So maybe passion doesn’t look like excitement all the time. Passion can also look like dedication, persistence, patience, meditation. To me, it has many faces. But the result  . . . that’s the key.

So What Does Passion Look Like?

These are some of the things I notice in books that scream passion:

  • A delight in the language. Amateur writers and writers lacking passion tend to lean more toward the cookie-cutter or formula-type way of structuring sentences and scenes (and plots). There is no depth.
  • A delight in rich characters. As writers, I feel, we should be fascinated by people. Humans are complex, contradictory, confusing, erratic, surprising, hilarious—and the list goes on. Writers should capture the human condition in all its weirdness. So, passionate writing loathes stereotyped characters.
  • A delight in storytelling. When you read a riveting story, you can sense the writer is enthralled in the story herself. She’s not just plunking down the words she thinks will fit nicely, the way you might work a jigsaw puzzle. She’s enamored with the process of telling the story.

Passion Might Not Be Important for Every Writer

 Passion may not be why you write. Writers write for various reasons, and many of those reasons are valid and not to be judged. I have friends who pump out novels using formulaic structure, and they are not a bit passionate. They are making a decent living by what they do, they support their families, and they are perfectly happy with their work. I think that’s terrific . . . for them. And it may be terrific for you as well. There is a need in many marketplaces for skilled, nonpassionate writing, and someone has to do it. (Think of all those computer tech manuals!)

But someone also needs to write those passionate stories for readers longing for such stories. And maybe you are one of those writers. If you want to be one, you need to stir up your passion for words, for your characters, and for storytelling itself. You need to push away all those encroaching voices within and without that pull you away from your passionate core.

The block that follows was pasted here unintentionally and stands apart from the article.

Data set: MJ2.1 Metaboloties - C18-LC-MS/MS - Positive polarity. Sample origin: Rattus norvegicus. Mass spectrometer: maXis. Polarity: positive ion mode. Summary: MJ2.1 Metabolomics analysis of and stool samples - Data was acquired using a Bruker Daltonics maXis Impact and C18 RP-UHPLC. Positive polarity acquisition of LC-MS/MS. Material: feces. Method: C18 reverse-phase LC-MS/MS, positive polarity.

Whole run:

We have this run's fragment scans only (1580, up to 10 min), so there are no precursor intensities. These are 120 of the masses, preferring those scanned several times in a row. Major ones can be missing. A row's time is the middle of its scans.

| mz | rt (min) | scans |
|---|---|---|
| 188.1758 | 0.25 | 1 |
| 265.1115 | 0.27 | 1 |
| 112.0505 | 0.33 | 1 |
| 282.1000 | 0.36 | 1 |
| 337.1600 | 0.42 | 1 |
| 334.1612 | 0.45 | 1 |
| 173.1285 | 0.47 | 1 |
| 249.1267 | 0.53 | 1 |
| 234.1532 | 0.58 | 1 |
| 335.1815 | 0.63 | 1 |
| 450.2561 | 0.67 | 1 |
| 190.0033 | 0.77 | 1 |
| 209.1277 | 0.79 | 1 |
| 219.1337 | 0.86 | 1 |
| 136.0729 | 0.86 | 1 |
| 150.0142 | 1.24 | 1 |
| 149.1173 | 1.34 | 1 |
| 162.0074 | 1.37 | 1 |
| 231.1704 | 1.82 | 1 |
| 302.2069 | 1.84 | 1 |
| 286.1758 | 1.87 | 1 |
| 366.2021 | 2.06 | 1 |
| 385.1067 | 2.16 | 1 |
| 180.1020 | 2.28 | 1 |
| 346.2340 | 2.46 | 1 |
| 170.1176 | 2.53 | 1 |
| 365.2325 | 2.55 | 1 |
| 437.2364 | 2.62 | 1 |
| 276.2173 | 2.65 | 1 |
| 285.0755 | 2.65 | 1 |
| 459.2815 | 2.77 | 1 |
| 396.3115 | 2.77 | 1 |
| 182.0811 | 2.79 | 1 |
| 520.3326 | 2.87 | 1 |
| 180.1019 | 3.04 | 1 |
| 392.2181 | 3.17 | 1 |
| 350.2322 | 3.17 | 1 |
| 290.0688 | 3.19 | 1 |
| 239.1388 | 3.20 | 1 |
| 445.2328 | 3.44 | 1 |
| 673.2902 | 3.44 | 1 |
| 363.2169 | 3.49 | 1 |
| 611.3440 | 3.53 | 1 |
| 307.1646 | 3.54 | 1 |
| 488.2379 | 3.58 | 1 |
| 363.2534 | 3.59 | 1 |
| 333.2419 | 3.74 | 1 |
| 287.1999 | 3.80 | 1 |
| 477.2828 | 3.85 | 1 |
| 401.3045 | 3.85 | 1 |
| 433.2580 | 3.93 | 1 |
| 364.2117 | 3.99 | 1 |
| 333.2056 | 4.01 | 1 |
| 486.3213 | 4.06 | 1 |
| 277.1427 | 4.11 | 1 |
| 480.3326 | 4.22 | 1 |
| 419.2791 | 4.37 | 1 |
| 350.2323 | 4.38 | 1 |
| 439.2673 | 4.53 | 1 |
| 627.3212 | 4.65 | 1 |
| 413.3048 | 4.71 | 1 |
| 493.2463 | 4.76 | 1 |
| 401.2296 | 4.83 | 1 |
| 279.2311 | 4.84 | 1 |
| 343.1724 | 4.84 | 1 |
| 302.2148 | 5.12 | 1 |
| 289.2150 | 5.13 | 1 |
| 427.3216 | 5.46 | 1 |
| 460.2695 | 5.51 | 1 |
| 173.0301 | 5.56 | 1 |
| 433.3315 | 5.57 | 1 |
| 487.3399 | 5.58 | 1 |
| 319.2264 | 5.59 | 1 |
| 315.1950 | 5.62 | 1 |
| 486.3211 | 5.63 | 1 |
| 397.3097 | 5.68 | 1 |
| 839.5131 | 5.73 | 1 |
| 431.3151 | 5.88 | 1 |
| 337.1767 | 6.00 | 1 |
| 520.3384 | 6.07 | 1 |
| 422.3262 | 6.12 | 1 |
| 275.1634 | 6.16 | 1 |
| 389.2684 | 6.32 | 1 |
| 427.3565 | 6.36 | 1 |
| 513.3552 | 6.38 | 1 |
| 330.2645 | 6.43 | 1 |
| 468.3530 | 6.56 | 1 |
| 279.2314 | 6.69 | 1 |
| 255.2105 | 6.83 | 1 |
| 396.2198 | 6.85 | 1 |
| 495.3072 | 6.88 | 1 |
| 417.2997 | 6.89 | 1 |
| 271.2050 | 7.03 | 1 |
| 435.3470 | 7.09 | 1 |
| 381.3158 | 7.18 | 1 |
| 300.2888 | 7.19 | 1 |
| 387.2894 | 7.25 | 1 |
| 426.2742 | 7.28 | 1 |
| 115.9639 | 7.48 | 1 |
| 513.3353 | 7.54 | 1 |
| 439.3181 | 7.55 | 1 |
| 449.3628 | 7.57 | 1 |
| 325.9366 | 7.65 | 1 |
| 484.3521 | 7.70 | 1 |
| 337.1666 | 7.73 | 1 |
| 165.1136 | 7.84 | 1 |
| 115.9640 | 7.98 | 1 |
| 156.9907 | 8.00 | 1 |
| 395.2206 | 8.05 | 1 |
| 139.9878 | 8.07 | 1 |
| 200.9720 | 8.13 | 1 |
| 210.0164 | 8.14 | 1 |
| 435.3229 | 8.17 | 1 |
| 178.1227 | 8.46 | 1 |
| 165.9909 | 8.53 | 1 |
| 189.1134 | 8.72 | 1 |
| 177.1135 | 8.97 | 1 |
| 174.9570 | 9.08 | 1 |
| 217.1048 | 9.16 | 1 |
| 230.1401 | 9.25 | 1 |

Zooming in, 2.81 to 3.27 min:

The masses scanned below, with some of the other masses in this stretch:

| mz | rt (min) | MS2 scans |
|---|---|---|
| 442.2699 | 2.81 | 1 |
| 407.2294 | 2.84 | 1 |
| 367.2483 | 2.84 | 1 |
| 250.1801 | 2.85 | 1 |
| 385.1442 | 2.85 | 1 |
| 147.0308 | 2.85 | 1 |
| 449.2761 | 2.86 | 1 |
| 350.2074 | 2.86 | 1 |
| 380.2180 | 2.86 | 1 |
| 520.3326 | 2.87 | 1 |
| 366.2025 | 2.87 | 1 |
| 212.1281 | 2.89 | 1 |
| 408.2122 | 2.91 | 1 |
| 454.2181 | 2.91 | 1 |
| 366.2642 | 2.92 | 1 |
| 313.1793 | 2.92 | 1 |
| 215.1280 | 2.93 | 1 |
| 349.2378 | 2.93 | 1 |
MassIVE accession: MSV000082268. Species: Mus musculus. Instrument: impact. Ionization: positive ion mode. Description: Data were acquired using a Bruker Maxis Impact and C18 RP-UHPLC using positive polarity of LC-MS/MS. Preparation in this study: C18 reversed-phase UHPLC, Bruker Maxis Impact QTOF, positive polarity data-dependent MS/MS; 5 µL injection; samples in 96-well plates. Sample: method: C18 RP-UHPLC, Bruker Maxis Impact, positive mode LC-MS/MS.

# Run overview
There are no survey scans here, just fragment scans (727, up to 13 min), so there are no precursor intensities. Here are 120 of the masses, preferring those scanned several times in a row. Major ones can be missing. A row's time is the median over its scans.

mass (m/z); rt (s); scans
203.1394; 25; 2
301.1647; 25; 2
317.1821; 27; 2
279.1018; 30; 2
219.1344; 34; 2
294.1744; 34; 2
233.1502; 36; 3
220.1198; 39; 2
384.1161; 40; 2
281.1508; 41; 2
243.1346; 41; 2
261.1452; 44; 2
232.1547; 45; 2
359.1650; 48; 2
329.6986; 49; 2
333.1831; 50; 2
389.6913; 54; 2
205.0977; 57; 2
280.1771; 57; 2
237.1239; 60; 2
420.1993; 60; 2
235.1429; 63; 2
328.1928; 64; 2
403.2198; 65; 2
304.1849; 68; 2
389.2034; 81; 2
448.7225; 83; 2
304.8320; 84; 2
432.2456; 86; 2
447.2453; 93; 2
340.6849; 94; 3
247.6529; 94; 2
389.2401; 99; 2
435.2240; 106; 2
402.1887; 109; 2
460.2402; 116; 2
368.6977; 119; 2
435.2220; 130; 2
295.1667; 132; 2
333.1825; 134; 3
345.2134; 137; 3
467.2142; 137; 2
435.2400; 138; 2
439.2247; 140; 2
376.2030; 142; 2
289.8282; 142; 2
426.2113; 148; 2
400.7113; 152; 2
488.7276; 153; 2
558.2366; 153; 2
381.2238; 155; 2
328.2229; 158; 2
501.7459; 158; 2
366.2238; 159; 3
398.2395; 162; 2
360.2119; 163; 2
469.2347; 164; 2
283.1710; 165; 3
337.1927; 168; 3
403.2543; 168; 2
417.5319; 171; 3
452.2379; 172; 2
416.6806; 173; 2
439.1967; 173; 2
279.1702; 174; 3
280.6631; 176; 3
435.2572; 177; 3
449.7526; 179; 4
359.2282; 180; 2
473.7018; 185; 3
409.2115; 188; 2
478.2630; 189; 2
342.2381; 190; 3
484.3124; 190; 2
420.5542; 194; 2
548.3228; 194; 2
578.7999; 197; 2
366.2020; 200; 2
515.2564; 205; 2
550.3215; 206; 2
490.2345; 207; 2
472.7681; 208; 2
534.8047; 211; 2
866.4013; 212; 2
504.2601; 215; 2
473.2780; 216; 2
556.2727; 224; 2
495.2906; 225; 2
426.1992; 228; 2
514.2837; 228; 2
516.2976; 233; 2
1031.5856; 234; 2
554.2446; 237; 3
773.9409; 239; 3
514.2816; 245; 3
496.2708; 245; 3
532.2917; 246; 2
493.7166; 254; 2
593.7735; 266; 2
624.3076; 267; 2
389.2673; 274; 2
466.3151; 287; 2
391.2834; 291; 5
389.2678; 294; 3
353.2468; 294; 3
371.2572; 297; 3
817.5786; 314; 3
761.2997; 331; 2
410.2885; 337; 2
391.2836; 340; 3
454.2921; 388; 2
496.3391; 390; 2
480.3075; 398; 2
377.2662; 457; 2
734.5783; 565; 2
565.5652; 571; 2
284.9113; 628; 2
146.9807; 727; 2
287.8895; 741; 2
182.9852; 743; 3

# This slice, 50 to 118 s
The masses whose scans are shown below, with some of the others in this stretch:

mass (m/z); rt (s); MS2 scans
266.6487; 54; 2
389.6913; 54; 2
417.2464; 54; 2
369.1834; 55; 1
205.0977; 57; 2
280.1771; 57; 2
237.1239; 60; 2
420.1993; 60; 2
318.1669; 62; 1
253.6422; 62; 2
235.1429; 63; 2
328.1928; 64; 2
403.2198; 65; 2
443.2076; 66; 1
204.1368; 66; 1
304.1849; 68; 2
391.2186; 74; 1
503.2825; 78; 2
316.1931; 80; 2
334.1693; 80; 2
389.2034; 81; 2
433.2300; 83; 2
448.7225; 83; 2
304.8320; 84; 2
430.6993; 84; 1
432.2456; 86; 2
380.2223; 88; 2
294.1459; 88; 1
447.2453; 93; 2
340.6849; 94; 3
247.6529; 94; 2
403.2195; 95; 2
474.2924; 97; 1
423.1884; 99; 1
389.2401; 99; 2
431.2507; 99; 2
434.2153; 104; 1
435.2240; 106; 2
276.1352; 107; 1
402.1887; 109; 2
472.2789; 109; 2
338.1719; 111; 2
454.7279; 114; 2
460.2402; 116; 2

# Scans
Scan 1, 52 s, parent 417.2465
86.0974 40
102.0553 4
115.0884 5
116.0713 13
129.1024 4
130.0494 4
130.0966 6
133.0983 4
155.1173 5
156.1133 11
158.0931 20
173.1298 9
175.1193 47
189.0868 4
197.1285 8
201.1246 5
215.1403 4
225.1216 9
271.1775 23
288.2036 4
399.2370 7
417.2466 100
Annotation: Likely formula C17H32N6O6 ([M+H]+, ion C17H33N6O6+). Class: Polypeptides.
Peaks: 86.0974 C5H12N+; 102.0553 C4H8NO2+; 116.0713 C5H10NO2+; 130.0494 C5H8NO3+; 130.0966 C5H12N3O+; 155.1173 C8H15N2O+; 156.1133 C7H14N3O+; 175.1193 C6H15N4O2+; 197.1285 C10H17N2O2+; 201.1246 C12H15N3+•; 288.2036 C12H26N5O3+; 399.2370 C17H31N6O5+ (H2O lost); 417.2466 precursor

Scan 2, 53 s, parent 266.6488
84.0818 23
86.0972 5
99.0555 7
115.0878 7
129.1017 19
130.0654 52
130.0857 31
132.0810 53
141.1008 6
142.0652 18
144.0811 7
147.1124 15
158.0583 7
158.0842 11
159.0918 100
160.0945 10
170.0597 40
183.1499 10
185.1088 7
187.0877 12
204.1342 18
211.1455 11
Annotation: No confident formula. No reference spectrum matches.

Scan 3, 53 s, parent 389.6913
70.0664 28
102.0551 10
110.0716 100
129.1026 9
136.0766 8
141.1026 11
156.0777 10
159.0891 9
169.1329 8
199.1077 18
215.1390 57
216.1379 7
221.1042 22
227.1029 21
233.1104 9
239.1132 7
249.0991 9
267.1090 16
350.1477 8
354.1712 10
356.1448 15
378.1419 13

Some people listen to stirring music, read great literature before sitting down to tackle a scene, or take a walk in nature to clear their head or stir the imagination. Can you think of some ways that might help you tap into your passion when you sit down to write? If so, share them here in the comments. Let’s incite each other to passionate writing!

Feature photo by Rhiannon Logsdon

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  1. This is so spot on Susanne! Thank you! I always fail to make the leap into actual writing although I get very enthused by ideas. That Gibran quote is fantastic!

  2. Passion is stirred by the new. As in, engaging in a new creative presuit — colouring books are all the rage — or just taking a new route from your office to home.

    Passion is stirred by meeting with like-minded people. So attend writing events or join a writing group.

  3. Passion is stirred by the new. As in, engaging in a new creative endeavour — colouring books are all the rage — or just take a new route from your office to home.

    Passion is stirred by meeting with like-minded people. So attend writing events or join a writing group.

  4. Very helpful. I have been trying to write a review on a book that evokes my emotions so much but my self criticism makes me feel like I am not conveying the topic passionate enough. May be just need to relax a little bit a give myself the chance to flow more naturally than been too
    ‘creative’ about it.